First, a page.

Last year, I ran into the Washington Post's veteran president-watcher Bob Woodward at National Airport and chatted with him about Libya and the choices and perspectives swarming around President Obama at the time. I can't compromise our conversation other than to say that we thought that we ought to create some sort of two-week foreign-policy boot camp every White House aspirant should agree to go through before running for president -- not only to study important national-security case studies but to learn how to manage divergent factions around him or her.
After watching the recent reckless calls of Sens. John McCain, Lindsey Graham, and Joe Lieberman for direct U.S. military involvement in Syria, I feel that the pool of foreign-policy boot camp students should be expanded to everyone who runs for the U.S. Senate. Maybe in a year or two we could add the House of Representatives candidates .After he retires at the end of this Congress in 2012, Sen. Jim Webb, D-Va., would make the ideal teacher -- maybe even the headmaster -- at this Foreign Policy Boot Camp. Woodward and I could be adjuncts.
On Wednesday, Webb said what needed to be said about America's limited options in the worsening crisis in Syria -- and also stated that Libya was an anomaly when it came to U.S. military action, not a rule.
From a press release that the senator's office released:
Sen. Webb reiterated his concerns about the precedent set by the president's unilateral decision to use force in Libya, where historical definitions of national-security interest were not clearly met. "I have a great deal of concern when you look at the Libya model where the basic justification has been humanitarian assistance, which is very vague and is not under the historical precepts that we have otherwise used," said Sen. Webb.
Webb's comments about Syria were constructive and, in my view, indirectly chided those senators in the chamber chomping at the bit for yet another deployment of U.S. military force abroad.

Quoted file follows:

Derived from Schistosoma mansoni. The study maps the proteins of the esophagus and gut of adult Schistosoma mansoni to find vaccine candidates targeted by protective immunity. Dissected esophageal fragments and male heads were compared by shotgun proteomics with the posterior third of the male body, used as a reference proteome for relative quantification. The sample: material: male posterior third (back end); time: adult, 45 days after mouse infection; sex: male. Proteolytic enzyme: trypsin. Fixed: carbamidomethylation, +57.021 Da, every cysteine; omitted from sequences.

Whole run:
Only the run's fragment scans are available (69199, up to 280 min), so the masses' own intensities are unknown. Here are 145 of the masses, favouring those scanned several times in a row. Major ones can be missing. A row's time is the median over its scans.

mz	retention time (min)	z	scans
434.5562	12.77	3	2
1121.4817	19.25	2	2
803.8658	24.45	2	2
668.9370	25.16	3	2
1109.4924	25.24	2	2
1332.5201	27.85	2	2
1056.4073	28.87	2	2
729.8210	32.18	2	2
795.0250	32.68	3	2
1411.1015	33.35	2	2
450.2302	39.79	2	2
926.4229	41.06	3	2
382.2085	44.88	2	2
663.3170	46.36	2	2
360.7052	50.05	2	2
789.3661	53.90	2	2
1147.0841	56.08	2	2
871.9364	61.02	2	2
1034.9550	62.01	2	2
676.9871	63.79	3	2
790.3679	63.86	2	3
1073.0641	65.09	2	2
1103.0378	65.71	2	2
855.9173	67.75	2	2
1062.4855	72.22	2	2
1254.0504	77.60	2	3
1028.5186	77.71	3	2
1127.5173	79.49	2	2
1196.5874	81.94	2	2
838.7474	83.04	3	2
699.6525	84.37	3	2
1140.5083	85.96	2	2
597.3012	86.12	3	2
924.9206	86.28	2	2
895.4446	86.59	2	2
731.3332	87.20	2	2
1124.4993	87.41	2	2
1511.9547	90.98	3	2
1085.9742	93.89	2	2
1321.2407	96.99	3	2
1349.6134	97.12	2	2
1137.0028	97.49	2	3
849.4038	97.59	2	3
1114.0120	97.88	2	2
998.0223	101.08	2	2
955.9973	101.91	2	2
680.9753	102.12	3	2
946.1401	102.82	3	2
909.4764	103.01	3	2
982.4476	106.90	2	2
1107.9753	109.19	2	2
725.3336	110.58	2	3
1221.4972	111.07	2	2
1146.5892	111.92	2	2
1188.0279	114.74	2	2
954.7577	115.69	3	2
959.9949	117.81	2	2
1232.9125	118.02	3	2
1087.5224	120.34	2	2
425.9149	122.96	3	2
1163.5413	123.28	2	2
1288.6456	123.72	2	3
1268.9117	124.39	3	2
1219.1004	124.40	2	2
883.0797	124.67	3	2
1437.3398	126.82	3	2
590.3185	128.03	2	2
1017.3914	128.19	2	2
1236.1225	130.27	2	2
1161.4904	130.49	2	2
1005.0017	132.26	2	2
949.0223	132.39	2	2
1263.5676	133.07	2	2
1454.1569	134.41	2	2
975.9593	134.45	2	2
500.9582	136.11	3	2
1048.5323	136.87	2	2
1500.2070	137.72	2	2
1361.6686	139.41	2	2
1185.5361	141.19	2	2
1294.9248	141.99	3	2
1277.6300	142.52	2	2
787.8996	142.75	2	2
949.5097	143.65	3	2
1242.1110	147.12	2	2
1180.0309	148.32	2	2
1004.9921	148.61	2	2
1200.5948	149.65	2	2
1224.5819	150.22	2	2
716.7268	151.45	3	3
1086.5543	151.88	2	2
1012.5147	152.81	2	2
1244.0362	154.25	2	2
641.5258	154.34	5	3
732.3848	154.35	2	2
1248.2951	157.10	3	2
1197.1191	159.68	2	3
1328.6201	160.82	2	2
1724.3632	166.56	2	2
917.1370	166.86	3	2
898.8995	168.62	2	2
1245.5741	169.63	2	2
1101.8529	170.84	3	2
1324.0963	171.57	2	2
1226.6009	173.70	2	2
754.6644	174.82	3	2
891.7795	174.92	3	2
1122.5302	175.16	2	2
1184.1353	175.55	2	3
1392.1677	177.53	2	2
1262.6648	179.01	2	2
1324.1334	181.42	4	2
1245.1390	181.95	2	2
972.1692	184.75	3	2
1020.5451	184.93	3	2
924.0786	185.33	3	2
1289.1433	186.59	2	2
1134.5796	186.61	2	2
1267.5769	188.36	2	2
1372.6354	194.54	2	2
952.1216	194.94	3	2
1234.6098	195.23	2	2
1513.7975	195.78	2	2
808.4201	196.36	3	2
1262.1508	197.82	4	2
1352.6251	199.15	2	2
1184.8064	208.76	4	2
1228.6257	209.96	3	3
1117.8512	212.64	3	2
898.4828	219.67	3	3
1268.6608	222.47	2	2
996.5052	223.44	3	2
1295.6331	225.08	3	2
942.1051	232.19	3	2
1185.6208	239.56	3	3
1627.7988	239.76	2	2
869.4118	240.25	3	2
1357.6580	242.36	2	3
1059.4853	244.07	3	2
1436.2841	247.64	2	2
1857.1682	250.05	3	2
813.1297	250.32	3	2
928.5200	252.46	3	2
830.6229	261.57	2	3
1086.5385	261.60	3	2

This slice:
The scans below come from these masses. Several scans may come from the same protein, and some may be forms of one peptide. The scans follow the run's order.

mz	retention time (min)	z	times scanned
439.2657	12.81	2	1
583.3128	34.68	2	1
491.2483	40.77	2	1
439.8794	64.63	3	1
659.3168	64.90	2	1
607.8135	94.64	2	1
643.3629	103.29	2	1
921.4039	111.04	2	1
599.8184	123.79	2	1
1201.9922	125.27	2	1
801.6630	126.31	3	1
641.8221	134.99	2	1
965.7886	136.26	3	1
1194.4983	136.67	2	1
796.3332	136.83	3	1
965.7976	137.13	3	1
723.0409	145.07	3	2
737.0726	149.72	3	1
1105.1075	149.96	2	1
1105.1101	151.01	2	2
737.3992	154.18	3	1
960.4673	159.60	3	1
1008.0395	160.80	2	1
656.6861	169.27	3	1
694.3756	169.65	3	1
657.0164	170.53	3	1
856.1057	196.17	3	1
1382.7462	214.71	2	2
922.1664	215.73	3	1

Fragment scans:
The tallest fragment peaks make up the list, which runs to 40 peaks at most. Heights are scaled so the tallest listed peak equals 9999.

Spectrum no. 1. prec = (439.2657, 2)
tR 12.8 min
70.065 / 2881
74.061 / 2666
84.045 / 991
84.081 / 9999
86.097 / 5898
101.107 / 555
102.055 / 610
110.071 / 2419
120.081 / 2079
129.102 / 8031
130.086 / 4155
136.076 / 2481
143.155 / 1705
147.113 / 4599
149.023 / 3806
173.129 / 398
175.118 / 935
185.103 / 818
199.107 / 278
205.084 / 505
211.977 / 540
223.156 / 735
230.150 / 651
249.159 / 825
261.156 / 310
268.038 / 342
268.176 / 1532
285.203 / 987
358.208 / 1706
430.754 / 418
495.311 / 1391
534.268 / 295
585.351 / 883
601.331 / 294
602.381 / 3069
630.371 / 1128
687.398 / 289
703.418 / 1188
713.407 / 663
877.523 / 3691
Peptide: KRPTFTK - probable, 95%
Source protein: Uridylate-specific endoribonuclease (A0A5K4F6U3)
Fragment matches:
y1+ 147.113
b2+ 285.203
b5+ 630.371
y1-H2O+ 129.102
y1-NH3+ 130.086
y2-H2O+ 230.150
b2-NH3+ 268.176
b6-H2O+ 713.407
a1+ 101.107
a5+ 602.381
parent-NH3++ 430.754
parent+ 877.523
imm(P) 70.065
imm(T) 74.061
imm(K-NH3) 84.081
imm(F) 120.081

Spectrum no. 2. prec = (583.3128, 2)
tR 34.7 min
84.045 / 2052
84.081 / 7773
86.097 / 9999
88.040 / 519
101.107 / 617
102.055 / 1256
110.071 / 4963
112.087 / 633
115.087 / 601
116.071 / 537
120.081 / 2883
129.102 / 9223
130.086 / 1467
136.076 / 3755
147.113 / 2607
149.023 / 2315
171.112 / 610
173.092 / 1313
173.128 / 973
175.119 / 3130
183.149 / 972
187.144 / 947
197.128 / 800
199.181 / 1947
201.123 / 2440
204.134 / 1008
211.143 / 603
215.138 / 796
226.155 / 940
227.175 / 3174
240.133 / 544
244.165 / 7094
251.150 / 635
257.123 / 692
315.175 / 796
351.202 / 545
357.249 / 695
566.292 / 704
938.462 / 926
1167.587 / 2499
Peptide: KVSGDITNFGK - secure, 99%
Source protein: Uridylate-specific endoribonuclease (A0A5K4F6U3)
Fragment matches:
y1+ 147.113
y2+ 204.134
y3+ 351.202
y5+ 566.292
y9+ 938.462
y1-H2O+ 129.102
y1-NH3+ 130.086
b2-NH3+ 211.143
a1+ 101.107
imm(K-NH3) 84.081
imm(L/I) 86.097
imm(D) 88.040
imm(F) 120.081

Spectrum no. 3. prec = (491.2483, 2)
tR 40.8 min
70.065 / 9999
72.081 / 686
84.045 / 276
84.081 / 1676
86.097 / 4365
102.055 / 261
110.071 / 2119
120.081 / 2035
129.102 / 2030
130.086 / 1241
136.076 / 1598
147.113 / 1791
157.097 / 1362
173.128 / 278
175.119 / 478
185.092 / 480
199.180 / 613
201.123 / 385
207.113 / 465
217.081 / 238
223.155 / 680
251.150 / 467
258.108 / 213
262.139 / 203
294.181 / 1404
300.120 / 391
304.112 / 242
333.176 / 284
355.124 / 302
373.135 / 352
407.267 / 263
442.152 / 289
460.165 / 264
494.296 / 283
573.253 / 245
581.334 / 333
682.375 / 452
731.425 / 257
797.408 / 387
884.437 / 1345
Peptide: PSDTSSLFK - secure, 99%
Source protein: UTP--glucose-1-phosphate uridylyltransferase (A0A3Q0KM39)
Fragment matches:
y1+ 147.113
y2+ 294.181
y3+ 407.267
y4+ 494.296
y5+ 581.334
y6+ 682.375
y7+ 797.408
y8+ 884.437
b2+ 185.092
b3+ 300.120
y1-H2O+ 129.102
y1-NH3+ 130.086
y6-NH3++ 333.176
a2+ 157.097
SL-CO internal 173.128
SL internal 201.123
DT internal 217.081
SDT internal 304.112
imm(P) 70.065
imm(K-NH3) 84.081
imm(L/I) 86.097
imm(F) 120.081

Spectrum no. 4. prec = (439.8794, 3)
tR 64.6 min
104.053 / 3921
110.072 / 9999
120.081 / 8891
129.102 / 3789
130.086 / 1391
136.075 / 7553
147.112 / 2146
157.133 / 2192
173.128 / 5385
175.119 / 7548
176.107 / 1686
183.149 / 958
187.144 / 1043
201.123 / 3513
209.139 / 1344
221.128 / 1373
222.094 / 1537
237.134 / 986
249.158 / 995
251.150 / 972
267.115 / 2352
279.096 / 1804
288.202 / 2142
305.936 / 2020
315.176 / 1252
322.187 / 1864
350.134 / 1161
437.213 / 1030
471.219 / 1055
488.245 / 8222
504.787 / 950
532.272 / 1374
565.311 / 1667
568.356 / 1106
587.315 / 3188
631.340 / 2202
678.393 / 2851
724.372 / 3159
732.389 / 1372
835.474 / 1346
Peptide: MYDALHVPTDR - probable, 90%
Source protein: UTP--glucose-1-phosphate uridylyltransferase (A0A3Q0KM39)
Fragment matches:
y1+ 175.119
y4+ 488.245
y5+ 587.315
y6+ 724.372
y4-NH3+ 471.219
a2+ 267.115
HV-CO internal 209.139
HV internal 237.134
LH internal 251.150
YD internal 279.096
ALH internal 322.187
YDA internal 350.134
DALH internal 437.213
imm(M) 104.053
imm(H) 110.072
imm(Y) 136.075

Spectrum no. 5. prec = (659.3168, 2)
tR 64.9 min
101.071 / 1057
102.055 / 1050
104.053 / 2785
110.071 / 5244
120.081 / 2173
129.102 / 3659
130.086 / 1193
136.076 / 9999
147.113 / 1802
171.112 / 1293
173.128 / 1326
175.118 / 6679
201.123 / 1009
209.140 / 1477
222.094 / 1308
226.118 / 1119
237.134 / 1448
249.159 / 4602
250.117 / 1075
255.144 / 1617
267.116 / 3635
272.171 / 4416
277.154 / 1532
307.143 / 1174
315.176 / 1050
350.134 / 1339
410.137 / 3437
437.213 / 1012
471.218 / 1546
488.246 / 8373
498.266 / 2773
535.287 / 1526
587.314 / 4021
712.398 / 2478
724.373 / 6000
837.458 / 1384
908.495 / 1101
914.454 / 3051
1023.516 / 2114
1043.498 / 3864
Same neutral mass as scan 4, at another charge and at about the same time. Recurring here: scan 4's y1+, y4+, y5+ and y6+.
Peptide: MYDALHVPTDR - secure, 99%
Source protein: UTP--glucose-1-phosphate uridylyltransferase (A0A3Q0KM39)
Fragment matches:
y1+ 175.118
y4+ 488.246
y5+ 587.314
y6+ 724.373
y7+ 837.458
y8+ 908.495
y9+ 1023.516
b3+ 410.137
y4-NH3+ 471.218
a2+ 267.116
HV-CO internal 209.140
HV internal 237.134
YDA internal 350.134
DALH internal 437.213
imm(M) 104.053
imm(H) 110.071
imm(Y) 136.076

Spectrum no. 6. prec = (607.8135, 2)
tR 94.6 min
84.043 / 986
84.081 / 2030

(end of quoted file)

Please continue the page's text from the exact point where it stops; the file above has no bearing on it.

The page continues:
When people are talking about the need for leadership, we need to have a little sense of history. Leadership is not always taking precipitant action when the emotions are going. It is in achieving results that will bring about long-term objectives.... Probably the greatest strategic victory in our lifetime was the Cold War. That was a conscious, decades-long application of strategy with the right signals with respect to our national-security apparatus.
What Webb is saying is that emotional impulses may feel good at the time, but they rarely achieve intended results. Americans may feel sympathy for and the pain of those Syrians being ruthlessly attacked by security forces of their own government, but to lash out emotionally, to commit to bombing campaigns, and to arm the apparent rebels with U.S. weapons may not achieve either an outcome that stabilizes Syria or one that protects U.S. interests in the long run.
I think Webb is impressively resisting the sweeping currents of passion about Syria in the right way -- and calling for sensible strategy. Syria and Libya are vastly different in the way that government forces and those trying to rebel are standing off. In the 1990s, Turkey moved hundreds of thousands of troops to the Syrian border during unrest then because of fears that Syrian-based Kurds would cross into Turkey. Arab fighters could decide to flood into Syria if the fighting there turns into a sectarian Civil War.
Graham, McCain, and Lieberman need to realize that there are other powers with equities in the Syria situation -- and that they can also apply pressure and operate in ways that the U.S. cannot. But a near term, large-scale U.S. military intervention, or bombing campaign, in Syria will not stabilize the country.
I would like to see those standing against Assad's thuggery prevail -- but it's important for those watching these uprisings to remember that revolutions are mostly domestic affairs, and that sometimes it takes the horrors of conflicts like the one we are seeing in Syria to galvanize the people enough to throw off their government and to select another one. The role of outside powers is usually and should be minimal. If a nation like the U.S. deeply intervenes, which is what McCain, Lieberman, and Graham want, then the legitimacy of the successor government could be undermined.